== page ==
Friday, October 7

Keith Ellison vows to protect out-of-state women seeking abortions in Minnesota

ST. PAUL — As the U.S. Supreme Court appears poised to overturn Roe v. Wade, Minnesota’s attorney general says women who travel to the state seeking an abortion will be protected from lawsuits and prosecution.

Addressing reporters in St. Paul Tuesday, June 21, Attorney General Keith Ellison said he will intervene in action by states where abortion is illegal against anyone seeking abortions in Minnesota. While no state currently has an abortion travel ban on the books, lawmakers in states with restrictive abortion laws have floated such restrictions. Already, a Texas abortion law that bans the procedure after the sixth week of pregnancy allows private citizens to sue abortion providers and individuals who get abortions.

“No one who travels from another state to seek an abortion that’s legal in Minnesota is going to be prosecuted,” he said. “I will oppose extradition requests from other states for people who’ve engaged in legal conduct in Minnesota.”

With a Supreme Court decision on abortion possible this week, the attorney general, joined by Planned Parenthood North Central States president and CEO Sarah Stoesz, as well as Hamline-Mitchell College of Law professor Michael Steenson, offered a brief on what a post-Roe Minnesota could look like.

If the Supreme Court overturns Roe v. Wade, the question of abortion’s legality would be returned to the states, whose policies on the practice vary widely, Steenson explained. Minnesota is surrounded by states with more restrictive abortion laws and stands to become a regional destination for abortions. Stoesz said Planned Parenthood in Minnesota expects a 10% to 25% increase in patients when abortion is banned in surrounding states.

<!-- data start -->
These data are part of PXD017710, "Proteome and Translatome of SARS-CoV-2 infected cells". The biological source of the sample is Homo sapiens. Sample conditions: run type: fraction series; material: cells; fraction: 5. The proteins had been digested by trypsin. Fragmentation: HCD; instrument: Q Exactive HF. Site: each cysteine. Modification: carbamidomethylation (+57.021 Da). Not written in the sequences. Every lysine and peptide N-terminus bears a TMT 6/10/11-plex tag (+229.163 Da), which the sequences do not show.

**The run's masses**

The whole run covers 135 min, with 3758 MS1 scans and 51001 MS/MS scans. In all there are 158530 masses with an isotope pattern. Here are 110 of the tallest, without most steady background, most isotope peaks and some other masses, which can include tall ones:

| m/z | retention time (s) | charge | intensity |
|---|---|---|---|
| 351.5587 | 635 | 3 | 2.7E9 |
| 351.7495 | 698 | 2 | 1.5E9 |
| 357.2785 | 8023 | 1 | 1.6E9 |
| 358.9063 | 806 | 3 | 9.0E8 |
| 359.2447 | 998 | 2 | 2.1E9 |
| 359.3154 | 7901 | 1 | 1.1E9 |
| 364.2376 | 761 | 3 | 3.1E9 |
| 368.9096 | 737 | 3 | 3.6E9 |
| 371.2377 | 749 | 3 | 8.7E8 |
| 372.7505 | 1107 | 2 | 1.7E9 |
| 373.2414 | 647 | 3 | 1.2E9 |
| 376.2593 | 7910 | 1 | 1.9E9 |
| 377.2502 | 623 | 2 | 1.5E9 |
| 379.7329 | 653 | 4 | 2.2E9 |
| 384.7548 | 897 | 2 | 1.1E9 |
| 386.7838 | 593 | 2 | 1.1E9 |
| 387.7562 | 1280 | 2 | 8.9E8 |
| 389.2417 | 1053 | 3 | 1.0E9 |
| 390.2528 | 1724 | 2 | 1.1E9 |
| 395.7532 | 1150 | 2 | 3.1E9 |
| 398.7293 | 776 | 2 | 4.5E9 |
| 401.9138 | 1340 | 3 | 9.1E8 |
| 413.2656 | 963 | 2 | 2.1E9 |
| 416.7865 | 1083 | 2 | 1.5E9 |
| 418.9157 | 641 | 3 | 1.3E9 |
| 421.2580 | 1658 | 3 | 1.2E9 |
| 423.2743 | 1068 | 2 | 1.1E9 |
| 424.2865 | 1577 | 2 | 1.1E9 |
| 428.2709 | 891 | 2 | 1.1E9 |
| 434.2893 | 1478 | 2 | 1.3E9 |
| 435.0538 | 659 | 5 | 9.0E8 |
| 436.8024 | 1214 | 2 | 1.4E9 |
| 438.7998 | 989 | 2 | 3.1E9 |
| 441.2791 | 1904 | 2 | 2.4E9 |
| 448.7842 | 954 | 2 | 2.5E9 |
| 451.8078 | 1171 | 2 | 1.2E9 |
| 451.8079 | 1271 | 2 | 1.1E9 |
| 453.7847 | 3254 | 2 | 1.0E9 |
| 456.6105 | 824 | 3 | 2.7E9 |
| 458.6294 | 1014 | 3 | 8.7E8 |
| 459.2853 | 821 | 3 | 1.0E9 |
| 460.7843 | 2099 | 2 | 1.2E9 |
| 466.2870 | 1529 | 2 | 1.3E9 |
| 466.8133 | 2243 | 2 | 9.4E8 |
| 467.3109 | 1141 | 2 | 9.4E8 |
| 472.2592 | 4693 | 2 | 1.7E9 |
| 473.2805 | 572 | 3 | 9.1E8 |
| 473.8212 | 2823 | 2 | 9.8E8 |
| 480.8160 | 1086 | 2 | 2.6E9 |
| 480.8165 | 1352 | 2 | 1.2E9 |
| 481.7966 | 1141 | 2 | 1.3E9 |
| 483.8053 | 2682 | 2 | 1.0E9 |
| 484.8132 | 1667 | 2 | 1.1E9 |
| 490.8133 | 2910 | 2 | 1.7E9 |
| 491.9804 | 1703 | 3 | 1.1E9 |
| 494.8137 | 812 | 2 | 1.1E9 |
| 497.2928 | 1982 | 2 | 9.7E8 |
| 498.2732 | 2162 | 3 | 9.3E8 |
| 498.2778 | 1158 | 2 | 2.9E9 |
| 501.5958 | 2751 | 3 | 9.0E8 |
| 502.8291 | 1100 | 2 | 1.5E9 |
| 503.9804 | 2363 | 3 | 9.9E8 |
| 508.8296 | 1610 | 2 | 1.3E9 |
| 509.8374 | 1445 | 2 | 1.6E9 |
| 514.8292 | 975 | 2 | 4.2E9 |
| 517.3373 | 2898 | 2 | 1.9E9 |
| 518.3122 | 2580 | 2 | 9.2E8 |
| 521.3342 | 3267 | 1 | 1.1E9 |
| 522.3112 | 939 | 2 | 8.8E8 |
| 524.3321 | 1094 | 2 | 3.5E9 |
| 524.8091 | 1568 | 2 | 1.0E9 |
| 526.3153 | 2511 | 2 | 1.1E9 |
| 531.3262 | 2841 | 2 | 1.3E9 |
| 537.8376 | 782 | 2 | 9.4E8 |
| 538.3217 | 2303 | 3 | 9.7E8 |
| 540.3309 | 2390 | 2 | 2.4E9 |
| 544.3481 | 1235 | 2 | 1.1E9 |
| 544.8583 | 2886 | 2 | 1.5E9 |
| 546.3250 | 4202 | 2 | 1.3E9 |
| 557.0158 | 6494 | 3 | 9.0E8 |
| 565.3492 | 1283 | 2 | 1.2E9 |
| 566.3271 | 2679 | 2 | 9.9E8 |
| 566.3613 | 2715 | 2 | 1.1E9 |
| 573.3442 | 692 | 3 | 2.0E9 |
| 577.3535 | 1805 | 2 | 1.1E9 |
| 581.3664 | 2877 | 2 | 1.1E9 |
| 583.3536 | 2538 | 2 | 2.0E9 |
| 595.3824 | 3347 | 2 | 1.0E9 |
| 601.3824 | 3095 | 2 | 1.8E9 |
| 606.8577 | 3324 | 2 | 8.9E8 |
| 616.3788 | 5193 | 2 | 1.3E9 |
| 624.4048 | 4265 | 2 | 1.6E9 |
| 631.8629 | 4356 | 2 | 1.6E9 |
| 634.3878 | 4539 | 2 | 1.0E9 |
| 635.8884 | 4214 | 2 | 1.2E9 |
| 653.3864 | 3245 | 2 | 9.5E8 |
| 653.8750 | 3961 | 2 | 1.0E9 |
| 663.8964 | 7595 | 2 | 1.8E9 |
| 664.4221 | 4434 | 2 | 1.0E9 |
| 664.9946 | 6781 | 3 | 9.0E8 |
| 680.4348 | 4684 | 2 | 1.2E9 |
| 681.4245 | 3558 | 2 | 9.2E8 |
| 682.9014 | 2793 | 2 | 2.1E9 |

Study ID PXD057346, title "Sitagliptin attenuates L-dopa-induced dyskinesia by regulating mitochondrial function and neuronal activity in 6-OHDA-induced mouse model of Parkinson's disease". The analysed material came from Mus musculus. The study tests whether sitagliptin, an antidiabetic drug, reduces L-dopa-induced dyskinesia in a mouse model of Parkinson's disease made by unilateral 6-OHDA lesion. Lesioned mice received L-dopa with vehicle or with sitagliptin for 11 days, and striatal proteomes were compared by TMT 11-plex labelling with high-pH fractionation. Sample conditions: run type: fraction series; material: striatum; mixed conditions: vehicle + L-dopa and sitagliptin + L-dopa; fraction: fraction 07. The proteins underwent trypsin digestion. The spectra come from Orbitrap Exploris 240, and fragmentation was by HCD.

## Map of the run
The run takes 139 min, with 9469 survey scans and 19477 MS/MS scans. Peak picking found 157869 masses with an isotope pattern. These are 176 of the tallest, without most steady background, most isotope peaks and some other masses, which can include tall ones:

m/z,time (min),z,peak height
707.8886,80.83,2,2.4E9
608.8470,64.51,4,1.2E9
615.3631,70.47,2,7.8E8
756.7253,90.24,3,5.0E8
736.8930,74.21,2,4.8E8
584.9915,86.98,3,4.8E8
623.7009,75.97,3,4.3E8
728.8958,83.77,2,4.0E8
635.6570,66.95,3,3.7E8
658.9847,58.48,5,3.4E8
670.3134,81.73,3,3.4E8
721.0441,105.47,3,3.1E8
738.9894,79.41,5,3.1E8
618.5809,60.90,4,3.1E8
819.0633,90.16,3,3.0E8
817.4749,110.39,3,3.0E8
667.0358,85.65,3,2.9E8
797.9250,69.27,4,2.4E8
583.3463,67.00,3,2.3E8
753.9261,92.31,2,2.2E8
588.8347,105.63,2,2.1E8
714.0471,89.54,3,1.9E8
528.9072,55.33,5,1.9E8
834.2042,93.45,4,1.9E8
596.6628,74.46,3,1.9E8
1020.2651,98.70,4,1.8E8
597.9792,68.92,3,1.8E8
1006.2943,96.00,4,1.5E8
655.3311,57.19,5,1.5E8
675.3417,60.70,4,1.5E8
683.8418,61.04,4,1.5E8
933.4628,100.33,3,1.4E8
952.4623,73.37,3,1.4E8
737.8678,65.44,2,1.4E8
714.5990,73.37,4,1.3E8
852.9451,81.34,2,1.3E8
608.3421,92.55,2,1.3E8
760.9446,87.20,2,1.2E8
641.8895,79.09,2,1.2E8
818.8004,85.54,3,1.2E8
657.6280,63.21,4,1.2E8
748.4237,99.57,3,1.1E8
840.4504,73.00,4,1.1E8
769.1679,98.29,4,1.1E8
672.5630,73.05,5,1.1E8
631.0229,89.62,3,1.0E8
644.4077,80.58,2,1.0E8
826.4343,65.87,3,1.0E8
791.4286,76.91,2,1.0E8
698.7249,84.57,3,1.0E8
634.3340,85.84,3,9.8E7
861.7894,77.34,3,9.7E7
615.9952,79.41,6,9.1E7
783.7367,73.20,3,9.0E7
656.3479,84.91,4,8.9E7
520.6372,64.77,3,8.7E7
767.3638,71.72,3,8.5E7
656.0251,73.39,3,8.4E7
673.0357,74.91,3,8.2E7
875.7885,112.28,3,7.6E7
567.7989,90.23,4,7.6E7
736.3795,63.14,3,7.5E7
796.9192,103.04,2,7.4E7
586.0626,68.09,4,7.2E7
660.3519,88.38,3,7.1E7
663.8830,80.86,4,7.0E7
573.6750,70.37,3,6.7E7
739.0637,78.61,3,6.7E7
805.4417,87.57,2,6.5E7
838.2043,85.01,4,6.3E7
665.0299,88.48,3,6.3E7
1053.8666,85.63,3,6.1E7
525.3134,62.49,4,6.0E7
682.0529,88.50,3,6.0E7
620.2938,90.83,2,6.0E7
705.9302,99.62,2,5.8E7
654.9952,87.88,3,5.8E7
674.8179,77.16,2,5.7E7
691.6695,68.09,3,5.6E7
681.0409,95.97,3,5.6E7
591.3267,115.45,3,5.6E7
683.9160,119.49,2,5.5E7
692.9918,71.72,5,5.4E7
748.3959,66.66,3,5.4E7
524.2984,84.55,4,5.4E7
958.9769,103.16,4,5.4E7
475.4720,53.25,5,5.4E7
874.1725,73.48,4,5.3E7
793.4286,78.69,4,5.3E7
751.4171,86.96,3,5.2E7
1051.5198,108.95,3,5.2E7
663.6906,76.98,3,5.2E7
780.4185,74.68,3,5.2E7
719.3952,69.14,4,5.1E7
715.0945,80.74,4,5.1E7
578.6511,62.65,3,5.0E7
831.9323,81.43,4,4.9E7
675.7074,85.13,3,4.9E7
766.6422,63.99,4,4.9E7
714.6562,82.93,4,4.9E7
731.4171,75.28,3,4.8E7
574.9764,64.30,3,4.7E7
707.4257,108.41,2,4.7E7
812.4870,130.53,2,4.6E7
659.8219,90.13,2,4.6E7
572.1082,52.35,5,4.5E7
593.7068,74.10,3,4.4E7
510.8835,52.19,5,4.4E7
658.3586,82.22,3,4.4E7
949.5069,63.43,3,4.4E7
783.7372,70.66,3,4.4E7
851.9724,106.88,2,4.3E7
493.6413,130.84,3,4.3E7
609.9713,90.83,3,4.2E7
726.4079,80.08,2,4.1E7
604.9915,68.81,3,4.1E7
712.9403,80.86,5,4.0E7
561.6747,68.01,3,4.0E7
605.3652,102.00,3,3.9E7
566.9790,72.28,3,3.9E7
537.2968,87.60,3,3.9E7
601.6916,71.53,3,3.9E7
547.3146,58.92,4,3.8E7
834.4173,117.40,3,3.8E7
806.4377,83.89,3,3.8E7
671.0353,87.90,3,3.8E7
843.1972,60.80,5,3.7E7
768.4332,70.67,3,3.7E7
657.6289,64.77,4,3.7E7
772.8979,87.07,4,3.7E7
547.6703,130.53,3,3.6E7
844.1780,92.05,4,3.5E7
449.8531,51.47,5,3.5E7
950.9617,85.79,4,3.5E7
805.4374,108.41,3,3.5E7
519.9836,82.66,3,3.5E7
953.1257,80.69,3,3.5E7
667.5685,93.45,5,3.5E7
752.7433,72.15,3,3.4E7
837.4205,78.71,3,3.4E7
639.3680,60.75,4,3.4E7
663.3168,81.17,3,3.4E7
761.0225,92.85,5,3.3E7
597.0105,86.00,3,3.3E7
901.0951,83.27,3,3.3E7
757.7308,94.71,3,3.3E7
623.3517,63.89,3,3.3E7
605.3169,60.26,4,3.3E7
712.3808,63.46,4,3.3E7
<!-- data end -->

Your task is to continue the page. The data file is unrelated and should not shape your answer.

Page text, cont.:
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“We are stepping up as fast as we can so that we are able to make appointments available to everyone that needs them,” Stoesz said. “Of course, staffing is a major challenge for all in health care and all employers generally.”

No one who travels from another state to seek an abortion that’s legal in Minnesota is going to be prosecuted. I will oppose extradition requests from other states for people who’ve engaged in legal conduct in Minnesota.

Keith Ellison, Minnesota attorney general

The future of U.S. abortion rights has been in question since the 6-3 conservative majority Supreme Court took up a case on the constitutionality of Mississippi’s ban on abortions past 15 weeks of pregnancy. A draft opinion authored by Justice Samuel Alito leaked in May showed the court was poised to side with the state, overturning 50 years of judicial precedent protecting abortion rights on the federal level.

In anticipation of the high court’s decision, Planned Parenthood said it has already ceased performing abortions in South Dakota, where a so-called trigger law would make the procedure illegal the minute federal protections end. In North Dakota, providers would have one month to end procedures before that state’s law banning abortion goes into effect. Wisconsin also has an abortion ban that would go into effect should Roe be overturned.

Iowa’s Supreme Court last week overturned its precedent protecting abortion rights, clearing the path for restrictive legislation to pass should the state’s Republican governor and Republican-controlled Legislature decide to move forward with restrictions or an outright ban.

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Even if federal abortion protections end, abortion rights in Minnesota are still protected under the 1995 state Supreme Court decision Doe v. Gomez. Taking note of the region’s circumstances and the potential threat to Roe, Planned Parenthood had started expanding its capacity in Minnesota several years ago, Stoesz said.

“If the federal protection falls, it is on us to make sure that we are good neighbors to those around us and that we are able to welcome women into our state so that they can be cared for as they need,” she said.

In addition to his pledge to protect abortion-seekers in Minnesota, Ellison’s office has also

released new guidance to abortion providers

on the potential post-Roe legal landscape.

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